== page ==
The Laguna Art Museum’s annual art auction bash, transformed this year with the addition of a late night party, drew 584 guests last Saturday and bids topped last year’s by 35 percent. The museum had anticipated 400 attendees for the event to benefit its education, exhibition and community outreach program.
Anticipation of the auction turning into a party, replete with klieg lights, ample food and libations and the creative output of 100 participating artists, 47 of whom mingled with guests in the gallery remade with low-slung lounges, tables and music, kept a generational mix of at least 100 guests dancing until close to midnight.
Altogether the event fetched $182,000, an amount that topped last year’s take by $50,000.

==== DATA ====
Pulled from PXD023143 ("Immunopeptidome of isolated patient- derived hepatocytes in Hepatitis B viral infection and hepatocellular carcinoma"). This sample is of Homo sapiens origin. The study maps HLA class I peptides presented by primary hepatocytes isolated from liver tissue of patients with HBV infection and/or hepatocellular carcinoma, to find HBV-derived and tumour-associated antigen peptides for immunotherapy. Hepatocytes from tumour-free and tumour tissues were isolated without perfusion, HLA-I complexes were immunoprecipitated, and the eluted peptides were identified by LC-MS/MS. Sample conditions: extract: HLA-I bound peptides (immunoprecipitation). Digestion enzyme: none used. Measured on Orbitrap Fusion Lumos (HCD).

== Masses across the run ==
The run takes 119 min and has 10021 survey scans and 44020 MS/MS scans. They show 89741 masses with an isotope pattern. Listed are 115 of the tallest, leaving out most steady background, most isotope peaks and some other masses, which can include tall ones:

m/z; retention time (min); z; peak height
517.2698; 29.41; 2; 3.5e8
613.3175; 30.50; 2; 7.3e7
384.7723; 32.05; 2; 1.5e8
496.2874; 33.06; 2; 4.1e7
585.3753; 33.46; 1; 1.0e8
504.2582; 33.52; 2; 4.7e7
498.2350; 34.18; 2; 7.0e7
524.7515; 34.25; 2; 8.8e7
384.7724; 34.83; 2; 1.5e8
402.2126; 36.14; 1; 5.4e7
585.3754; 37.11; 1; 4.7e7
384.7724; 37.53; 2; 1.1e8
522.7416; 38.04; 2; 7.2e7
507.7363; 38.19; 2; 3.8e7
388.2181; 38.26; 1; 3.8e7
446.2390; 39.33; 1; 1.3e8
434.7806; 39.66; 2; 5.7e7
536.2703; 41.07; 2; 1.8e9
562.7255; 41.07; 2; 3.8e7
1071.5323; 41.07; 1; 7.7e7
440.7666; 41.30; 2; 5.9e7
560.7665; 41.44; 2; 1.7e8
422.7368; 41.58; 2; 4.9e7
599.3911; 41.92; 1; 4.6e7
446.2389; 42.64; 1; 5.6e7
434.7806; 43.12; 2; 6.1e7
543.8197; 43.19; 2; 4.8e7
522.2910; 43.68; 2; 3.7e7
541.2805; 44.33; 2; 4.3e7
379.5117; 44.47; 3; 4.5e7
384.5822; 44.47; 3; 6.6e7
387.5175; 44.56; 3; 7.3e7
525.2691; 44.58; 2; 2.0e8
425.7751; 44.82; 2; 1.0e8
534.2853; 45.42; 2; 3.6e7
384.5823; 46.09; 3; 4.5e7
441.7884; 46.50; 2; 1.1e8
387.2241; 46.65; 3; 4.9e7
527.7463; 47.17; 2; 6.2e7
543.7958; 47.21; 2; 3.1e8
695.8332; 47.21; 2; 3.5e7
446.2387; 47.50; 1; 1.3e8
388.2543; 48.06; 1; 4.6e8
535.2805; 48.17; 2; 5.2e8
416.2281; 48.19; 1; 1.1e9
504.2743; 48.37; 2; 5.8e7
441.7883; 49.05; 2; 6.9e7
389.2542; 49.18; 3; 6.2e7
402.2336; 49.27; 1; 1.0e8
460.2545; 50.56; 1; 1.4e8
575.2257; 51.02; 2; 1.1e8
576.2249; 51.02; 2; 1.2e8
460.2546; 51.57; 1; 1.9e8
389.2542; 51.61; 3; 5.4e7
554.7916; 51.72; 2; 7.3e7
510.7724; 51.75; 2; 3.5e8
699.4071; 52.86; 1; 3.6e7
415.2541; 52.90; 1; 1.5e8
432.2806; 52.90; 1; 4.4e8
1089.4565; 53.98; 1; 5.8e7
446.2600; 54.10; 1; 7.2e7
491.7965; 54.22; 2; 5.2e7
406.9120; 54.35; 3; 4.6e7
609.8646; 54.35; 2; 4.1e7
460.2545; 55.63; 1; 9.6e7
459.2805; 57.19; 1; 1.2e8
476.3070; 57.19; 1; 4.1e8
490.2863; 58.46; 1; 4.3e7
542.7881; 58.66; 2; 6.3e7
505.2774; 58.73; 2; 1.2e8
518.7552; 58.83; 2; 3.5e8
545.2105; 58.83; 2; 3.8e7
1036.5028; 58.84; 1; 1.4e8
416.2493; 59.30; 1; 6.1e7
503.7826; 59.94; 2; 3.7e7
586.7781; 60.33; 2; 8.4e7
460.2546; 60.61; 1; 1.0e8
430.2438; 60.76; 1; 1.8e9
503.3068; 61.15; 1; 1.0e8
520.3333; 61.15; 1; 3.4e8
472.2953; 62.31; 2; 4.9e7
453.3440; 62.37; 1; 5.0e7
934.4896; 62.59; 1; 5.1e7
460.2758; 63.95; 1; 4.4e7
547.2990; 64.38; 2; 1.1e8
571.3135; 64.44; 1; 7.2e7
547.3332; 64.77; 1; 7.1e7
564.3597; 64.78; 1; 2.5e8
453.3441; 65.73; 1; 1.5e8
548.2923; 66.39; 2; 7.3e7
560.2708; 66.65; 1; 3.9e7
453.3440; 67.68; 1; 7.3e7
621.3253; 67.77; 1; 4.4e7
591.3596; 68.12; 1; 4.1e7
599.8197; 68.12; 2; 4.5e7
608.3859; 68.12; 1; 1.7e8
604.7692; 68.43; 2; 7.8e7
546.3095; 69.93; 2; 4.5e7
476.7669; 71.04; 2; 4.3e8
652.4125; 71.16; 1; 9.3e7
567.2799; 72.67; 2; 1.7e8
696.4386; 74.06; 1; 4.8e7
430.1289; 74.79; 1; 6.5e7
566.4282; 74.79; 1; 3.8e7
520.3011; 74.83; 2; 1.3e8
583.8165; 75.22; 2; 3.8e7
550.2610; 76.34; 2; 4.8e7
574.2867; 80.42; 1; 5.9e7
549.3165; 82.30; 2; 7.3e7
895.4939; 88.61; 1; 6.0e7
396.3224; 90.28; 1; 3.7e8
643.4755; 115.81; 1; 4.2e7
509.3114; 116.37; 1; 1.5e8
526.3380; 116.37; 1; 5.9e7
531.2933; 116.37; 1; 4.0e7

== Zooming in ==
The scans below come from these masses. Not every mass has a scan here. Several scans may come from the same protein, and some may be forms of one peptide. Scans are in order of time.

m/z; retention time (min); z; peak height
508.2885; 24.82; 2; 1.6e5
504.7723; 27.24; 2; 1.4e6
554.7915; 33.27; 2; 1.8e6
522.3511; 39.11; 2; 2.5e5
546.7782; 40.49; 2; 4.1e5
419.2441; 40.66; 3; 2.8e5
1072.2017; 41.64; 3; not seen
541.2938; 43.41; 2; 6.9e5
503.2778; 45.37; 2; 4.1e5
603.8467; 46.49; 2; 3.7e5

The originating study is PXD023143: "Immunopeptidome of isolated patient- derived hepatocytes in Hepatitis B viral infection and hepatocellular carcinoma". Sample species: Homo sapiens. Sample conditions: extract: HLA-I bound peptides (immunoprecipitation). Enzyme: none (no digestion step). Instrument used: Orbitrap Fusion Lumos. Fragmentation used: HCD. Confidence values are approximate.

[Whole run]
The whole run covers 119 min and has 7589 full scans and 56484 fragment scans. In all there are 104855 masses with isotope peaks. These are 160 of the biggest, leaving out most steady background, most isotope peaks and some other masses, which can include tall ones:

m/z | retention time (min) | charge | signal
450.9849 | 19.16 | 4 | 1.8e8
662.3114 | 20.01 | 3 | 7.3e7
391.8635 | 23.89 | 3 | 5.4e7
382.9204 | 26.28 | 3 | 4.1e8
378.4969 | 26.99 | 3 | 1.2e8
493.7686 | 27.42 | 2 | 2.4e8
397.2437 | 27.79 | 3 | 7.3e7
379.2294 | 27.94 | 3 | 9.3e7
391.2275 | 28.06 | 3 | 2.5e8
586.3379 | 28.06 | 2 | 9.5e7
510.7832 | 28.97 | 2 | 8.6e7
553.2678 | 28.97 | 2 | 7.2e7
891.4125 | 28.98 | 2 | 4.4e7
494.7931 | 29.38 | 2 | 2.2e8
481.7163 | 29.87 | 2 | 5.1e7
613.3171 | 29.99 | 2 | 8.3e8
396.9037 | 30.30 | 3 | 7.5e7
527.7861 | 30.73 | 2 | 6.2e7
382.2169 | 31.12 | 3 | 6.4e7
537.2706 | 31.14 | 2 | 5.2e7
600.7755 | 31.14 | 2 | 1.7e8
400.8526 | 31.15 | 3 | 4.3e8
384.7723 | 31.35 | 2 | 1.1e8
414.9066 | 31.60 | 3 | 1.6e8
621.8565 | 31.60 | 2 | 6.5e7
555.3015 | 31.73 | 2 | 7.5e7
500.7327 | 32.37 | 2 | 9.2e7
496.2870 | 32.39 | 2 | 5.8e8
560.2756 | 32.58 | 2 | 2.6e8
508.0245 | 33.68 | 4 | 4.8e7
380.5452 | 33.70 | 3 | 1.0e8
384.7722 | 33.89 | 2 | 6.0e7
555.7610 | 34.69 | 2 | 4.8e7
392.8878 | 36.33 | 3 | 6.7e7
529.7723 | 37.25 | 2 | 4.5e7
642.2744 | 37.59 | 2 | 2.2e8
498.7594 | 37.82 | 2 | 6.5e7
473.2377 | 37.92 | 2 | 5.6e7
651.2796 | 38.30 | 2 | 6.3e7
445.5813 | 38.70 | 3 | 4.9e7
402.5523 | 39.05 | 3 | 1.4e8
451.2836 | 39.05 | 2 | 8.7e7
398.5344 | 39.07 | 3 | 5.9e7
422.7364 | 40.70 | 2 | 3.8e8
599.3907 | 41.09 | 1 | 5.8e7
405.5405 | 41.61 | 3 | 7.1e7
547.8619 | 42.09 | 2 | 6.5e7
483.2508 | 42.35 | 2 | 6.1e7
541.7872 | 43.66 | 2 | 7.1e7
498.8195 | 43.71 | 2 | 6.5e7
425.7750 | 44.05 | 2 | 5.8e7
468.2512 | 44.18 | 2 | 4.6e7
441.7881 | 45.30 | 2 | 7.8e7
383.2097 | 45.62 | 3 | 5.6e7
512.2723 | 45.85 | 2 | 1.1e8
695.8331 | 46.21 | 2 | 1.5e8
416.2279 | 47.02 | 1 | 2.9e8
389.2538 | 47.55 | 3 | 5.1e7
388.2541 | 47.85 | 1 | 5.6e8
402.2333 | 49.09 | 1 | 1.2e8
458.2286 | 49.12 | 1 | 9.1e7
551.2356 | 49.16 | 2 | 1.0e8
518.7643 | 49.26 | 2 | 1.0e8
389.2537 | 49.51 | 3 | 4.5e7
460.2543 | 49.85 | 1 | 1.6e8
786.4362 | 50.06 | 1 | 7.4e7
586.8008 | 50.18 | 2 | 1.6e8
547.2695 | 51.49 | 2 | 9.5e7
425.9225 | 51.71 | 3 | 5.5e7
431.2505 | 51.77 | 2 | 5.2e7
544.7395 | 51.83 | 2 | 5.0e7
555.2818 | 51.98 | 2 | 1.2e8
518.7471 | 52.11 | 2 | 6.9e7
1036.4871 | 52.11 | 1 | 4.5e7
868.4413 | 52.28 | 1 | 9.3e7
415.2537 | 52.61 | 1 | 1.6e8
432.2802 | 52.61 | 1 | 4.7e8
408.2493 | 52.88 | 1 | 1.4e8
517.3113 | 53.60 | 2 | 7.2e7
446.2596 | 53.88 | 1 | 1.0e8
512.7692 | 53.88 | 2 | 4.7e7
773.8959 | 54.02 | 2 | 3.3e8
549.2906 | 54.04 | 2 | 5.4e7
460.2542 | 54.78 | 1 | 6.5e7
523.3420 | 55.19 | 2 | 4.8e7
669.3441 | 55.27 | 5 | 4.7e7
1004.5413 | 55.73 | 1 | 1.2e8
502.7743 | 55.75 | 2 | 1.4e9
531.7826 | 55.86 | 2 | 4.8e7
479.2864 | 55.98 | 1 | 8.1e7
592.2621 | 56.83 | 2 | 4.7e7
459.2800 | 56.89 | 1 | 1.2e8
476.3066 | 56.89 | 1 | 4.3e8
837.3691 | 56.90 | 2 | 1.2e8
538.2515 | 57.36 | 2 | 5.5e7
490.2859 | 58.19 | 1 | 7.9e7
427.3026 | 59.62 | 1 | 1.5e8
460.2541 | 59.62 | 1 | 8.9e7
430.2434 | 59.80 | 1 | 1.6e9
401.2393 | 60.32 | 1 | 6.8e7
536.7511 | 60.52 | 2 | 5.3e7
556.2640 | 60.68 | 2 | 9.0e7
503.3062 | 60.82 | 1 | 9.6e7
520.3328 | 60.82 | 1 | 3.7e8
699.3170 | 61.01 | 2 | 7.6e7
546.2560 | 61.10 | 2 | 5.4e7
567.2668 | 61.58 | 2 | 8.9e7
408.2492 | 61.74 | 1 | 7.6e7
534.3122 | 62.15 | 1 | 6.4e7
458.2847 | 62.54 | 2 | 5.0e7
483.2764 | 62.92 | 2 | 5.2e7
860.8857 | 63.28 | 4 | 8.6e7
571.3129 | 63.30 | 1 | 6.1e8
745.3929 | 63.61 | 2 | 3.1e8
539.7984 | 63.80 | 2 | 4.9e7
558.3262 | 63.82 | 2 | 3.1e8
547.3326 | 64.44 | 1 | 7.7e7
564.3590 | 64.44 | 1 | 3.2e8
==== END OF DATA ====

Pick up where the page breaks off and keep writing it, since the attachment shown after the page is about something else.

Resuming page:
At least 14 of the auctioned works sold at or above stated value, said museum spokeswoman Marni Farmer. The four bestsellers included Tony DeLap’s “Summer Séance” ($17,000), “The Electric Fields II” by Theodore Svenningsen, ($12,000), “Blitz Page 1 of 4 (Study One) by James Verbicky ($7,150) and Laddy John Dill’s “Light Trap Triptych” ($6,250).
The top seller during the preceding silent auction was “Beverly Hills Adjacent” by Scott Yeskel ($6,500).
This year, curator of exhibitions Grace Kook-Anderson and the museum’s newly hired chief executive director Malcolm Warner joined Jim Nye on the auctioneer’s podium. Perhaps in keeping with the museum’s renewed spirit of community outreach, Warner also joined the after-auction party revelry.
The following Sunday exhibition of remaining works of art attracted lots of browsers but only brought one sale, said Farmer. “Must have been that it was Superbowl Sunday,” she pointed out.
Altogether 70 percent of the donated works sold and remainders can be viewed and bought on the museum’s website, www.lagunaartmuseum.org. Minimum bids start at 50 percent of the stated value.